While the United States and the European Union on Tuesday (15 June) announced a wide-ranging tech and trade alliance to counter Beijing’s technological rise, they failed to address bilateral sticking points on the digital economy.
“We plan to cooperate on the development and deployment of new technologies based on our shared democratic values, including respect for human rights, and that encourages compatible standards and regulations,” both sides said in the joint summit communiqué stated.
Leaders also pledged to “closely consult and cooperate” on the “respective similar multi-faceted approaches to China, which include elements of cooperation, competition, and systemic rivalry”, which also covers human rights abuse concerns.
EU and US officials agreed that China’s rise to technological power has created a sense of urgency to partner on tech and digital trade.
“The US and the EU share the same values around privacy, its protection and democracies and open society, which means that together we need to write the ‘rules of the road’ as it relates to, for example, technology,” Gina Raimondo, US Secretary of State for Commerce, told EURACTIV after the summit.
One such area, according to Raimondo, could be emerging technologies like cloud computing, artificial intelligence, cybersecurity or surveillance technology.
“It’s so important for job growth, but also national and economic security, that the EU and the US collaborate together, that these standards comply and are consistent with our shared values and quite frankly so that China and other authoritarian regimes aren’t setting the ‘rules of the road’”, Raimondo said.
Raimondo added that as emerging technologies rely on semiconductors, it would be important that the US and EU shore up supply chains to counter Chinese dominance.
However, the two sides are still to address bilateral sticking points on the digital economy.
New tech body
Leaders agreed on the new high-level EU-US Trade and Technology Council (TTC), which will establish EU-US working groups around artificial intelligence, cybersecurity, competitiveness, data governance and technology platforms to create transatlantic standards and reign in the growing power of Big Tech.
One of the key objectives will be “to facilitate regulatory policy and enforcement cooperation and, where possible, convergence”.
However, it is expected that the TTC could mainly focus on market access rather than reaching regulatory convergence, as the two blocs have very different approaches, with AI being a case in point.
“Given the fragmented nature of American regulation, you would never see this kind of [European] principle-based regulation in the United States – in America, you can expect a regulation on product safety, so on a particular AI application,” Fredrik Erixon, Director of the European Centre for International Political Economy (ECIPE), told EURACTIV.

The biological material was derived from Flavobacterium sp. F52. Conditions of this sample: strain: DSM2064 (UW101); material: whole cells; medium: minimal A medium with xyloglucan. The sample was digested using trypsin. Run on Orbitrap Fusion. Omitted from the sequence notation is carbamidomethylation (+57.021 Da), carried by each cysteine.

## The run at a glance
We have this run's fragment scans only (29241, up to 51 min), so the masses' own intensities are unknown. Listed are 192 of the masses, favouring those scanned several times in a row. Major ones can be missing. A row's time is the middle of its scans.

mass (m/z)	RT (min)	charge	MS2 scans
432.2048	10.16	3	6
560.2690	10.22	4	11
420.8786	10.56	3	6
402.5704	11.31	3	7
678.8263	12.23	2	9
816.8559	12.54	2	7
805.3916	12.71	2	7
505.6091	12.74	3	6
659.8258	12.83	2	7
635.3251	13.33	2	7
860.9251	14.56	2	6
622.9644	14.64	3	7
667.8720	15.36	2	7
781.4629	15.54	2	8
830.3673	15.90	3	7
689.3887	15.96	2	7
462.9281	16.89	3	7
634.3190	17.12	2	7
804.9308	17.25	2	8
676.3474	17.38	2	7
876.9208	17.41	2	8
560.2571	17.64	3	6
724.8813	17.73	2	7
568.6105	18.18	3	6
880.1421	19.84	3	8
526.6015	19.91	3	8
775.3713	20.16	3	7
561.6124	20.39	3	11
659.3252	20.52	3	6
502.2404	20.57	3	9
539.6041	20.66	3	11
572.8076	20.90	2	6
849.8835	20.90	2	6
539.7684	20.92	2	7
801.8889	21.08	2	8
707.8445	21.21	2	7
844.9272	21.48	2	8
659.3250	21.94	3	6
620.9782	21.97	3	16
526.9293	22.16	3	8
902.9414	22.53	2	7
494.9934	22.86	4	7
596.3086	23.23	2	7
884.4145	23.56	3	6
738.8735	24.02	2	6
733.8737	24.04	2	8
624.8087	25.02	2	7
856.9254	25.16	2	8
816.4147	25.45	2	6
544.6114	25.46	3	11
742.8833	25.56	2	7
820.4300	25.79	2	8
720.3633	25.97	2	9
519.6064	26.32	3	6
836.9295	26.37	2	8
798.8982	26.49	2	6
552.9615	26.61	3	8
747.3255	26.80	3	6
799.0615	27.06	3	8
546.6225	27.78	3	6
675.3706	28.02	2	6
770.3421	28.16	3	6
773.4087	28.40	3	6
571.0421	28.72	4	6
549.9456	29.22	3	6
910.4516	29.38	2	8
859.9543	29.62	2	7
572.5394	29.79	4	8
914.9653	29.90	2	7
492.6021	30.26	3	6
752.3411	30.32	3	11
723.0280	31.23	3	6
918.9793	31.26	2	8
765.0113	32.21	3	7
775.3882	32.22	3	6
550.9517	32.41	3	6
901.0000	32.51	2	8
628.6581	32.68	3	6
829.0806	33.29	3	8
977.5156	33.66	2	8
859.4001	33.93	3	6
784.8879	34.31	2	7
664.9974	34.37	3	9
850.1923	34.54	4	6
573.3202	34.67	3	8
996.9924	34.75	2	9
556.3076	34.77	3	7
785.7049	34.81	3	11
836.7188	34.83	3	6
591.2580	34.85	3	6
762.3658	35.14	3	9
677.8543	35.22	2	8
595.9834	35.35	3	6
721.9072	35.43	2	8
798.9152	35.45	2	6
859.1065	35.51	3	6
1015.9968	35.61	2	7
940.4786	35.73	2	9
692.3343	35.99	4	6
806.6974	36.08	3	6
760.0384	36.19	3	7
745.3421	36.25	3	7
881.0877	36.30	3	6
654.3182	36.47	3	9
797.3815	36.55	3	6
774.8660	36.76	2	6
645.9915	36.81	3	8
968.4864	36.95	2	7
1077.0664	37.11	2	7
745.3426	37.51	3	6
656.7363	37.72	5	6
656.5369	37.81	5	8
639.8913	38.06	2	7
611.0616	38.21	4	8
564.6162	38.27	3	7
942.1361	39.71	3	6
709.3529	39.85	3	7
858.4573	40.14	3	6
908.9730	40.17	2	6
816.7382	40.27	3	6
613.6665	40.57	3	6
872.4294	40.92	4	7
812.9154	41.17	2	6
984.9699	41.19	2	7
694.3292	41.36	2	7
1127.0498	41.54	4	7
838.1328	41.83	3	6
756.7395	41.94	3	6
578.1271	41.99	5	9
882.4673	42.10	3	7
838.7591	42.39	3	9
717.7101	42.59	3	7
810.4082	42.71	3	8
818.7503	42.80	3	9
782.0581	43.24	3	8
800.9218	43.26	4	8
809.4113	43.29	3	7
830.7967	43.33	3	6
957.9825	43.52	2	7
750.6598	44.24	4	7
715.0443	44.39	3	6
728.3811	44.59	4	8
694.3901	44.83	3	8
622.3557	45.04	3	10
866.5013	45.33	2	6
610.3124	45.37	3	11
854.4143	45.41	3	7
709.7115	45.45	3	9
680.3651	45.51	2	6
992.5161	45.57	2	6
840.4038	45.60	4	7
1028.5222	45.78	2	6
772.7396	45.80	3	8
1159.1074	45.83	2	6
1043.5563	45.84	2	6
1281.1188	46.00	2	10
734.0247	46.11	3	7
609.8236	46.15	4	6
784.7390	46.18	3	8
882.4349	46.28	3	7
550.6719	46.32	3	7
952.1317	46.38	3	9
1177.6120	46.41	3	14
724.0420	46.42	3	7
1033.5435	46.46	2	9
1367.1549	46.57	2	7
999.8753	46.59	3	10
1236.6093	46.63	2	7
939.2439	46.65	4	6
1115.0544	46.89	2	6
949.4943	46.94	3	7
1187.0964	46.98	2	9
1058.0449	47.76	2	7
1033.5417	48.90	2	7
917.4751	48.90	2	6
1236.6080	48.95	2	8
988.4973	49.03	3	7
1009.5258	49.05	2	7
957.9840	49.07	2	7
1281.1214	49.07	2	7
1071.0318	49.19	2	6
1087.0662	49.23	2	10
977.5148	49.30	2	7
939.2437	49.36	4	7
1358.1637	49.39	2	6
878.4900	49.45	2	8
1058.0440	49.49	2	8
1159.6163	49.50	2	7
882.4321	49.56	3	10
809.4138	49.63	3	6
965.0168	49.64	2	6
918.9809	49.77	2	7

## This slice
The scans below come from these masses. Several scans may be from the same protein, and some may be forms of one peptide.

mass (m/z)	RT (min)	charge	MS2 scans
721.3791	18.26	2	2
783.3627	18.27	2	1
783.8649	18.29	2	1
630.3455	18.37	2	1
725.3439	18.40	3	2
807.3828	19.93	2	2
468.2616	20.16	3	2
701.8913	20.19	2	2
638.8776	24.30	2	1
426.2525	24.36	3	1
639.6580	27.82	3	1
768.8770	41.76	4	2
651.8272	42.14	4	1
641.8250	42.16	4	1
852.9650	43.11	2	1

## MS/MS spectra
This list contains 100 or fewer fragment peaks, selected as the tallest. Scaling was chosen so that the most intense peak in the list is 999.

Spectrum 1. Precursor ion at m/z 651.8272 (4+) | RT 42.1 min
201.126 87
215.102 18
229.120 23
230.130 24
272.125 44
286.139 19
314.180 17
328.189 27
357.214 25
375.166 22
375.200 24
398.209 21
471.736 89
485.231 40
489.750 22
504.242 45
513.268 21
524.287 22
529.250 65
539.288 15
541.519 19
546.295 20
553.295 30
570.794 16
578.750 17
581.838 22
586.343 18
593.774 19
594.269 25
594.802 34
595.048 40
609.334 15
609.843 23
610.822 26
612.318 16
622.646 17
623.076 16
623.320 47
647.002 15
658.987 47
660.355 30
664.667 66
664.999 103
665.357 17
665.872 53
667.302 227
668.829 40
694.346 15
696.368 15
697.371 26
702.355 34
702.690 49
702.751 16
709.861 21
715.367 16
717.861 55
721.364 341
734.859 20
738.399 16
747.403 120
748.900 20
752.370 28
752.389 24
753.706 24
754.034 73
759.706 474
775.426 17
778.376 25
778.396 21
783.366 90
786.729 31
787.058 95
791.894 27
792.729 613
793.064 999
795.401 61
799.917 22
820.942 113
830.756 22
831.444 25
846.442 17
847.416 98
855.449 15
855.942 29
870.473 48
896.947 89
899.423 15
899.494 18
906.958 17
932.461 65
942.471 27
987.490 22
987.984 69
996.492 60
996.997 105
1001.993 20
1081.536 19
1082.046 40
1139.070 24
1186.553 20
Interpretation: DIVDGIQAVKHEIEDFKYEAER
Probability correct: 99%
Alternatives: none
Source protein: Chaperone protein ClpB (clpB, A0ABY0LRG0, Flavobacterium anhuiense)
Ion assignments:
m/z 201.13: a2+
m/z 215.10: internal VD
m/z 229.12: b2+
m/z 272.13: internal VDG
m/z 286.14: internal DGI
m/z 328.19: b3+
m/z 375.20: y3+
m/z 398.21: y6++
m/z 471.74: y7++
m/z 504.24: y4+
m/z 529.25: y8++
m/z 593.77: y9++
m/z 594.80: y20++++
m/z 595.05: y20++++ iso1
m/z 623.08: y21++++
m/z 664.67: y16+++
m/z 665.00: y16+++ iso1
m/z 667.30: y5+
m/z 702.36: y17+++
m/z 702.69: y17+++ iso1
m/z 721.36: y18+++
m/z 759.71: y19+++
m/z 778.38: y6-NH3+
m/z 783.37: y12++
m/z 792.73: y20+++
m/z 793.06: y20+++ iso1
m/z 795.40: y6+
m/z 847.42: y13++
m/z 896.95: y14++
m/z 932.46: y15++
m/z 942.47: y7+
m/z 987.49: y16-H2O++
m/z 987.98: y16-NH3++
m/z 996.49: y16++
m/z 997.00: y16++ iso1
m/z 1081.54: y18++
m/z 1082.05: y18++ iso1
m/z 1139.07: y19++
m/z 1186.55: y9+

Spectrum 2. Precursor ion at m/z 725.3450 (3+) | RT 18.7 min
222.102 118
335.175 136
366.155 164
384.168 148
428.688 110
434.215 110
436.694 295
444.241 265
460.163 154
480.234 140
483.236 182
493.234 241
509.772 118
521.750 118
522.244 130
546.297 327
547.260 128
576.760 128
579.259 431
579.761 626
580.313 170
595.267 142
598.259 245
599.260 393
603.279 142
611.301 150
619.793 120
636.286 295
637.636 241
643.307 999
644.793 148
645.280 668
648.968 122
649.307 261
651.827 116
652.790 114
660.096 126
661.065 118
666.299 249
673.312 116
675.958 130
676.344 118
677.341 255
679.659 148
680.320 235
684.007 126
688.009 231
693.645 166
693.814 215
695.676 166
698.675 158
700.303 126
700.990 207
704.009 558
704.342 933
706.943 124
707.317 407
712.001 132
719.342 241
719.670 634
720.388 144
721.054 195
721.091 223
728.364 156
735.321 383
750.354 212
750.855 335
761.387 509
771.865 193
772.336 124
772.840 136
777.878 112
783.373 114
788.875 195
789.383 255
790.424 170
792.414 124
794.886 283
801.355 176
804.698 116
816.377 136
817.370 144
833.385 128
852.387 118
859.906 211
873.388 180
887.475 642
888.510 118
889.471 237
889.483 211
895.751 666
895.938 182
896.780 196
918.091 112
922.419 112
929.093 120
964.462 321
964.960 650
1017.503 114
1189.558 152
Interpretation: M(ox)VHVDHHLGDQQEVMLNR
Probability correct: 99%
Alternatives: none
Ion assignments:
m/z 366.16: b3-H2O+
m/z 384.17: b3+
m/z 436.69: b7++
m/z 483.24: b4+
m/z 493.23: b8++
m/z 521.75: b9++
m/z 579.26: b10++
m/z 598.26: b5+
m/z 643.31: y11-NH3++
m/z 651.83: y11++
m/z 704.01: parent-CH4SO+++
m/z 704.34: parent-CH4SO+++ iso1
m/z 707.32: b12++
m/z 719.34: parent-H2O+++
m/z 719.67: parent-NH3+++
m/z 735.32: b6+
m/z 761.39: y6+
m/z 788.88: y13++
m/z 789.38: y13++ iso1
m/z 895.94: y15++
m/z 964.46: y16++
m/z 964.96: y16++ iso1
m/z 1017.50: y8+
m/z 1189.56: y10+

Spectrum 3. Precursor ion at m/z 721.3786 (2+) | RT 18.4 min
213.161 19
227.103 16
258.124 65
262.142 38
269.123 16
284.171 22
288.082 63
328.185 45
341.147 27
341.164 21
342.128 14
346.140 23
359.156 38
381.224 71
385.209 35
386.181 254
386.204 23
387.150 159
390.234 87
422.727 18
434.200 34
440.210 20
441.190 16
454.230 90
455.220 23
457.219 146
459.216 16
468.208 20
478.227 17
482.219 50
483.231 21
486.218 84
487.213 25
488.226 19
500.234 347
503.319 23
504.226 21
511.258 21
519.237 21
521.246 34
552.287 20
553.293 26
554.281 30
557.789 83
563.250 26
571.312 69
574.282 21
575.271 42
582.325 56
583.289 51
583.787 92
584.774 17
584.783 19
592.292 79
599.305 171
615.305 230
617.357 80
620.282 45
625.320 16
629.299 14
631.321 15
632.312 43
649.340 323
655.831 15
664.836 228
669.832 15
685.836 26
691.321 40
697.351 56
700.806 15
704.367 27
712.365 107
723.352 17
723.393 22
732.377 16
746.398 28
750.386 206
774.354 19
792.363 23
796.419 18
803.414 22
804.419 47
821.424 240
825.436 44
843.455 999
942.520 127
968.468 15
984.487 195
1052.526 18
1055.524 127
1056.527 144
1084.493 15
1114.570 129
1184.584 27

Since privacy and data regulation are very sensitive issues and at the core of the digital economy, regulatory convergence across the Atlantic may never happen, warned Erixon.
Any convergence “is going to be based on sort of bottom-up changes rather than big global accords,” Erixon added.
No data transfer breakthrough
The EU-US Privacy Shield agreement on international data transfer was overruled for the second time by the European Court of Justice last year, as the US surveillance laws were deemed not compatible with a GDPR-level of protection.
The Commission and US administration are currently negotiating a new framework agreement, but EU leaders appear doubtful that the new privacy provision would stand judicial scrutiny if Washington does not change its surveillance practices.
It is also unclear whether the new US administration has any plans to change its national security laws.
The summit did not lead to the diplomatic breakthrough many tech companies had hoped for, as the final statement merely contains a broad commitment “to work together to ensure safe, secure, and trusted cross-border data flows that protect consumers and enhance privacy protections.”
Antitrust and web tax
In recent weeks, Washington has seen an antitrust push as the US Congress has been working on a number of pieces of bipartisan law and Big Tech critic Lina Khan was appointed Chair of the Federal Trade Commission.
“There’s growing concern on the American side that Europe now has a false impression on what the new administration wants to do. Just because it wants to go ahead with a pretty strong competition agenda vis-à-vis the Big Tech in America, that doesn’t mean that it accepts that Europe can tailor regulations to affect American companies but not European ones.” Erixon added.
Underlying tensions remains on taxation.
“Even if they may share some common principles for corporate taxation, when you get into the details you realize that the two sides actually not very close to each other when it comes to the application of these taxes to Big Tech,” Erixon said.
The European proposal for a corporate income tax system only focuses on tech companies, contending foreign sales should be taxed in the market where the income is generated. The Americans accepted it as a general principle, and therefore required its application to all international corporations.
For Erixon, “that is something which is going to be problematic for some of the countries that have come forward, including France, Germany, where most large European companies concentrate.”
By contrast, the United States as a net importer might see its tax take increase.
[Edited by Benjamin Fox]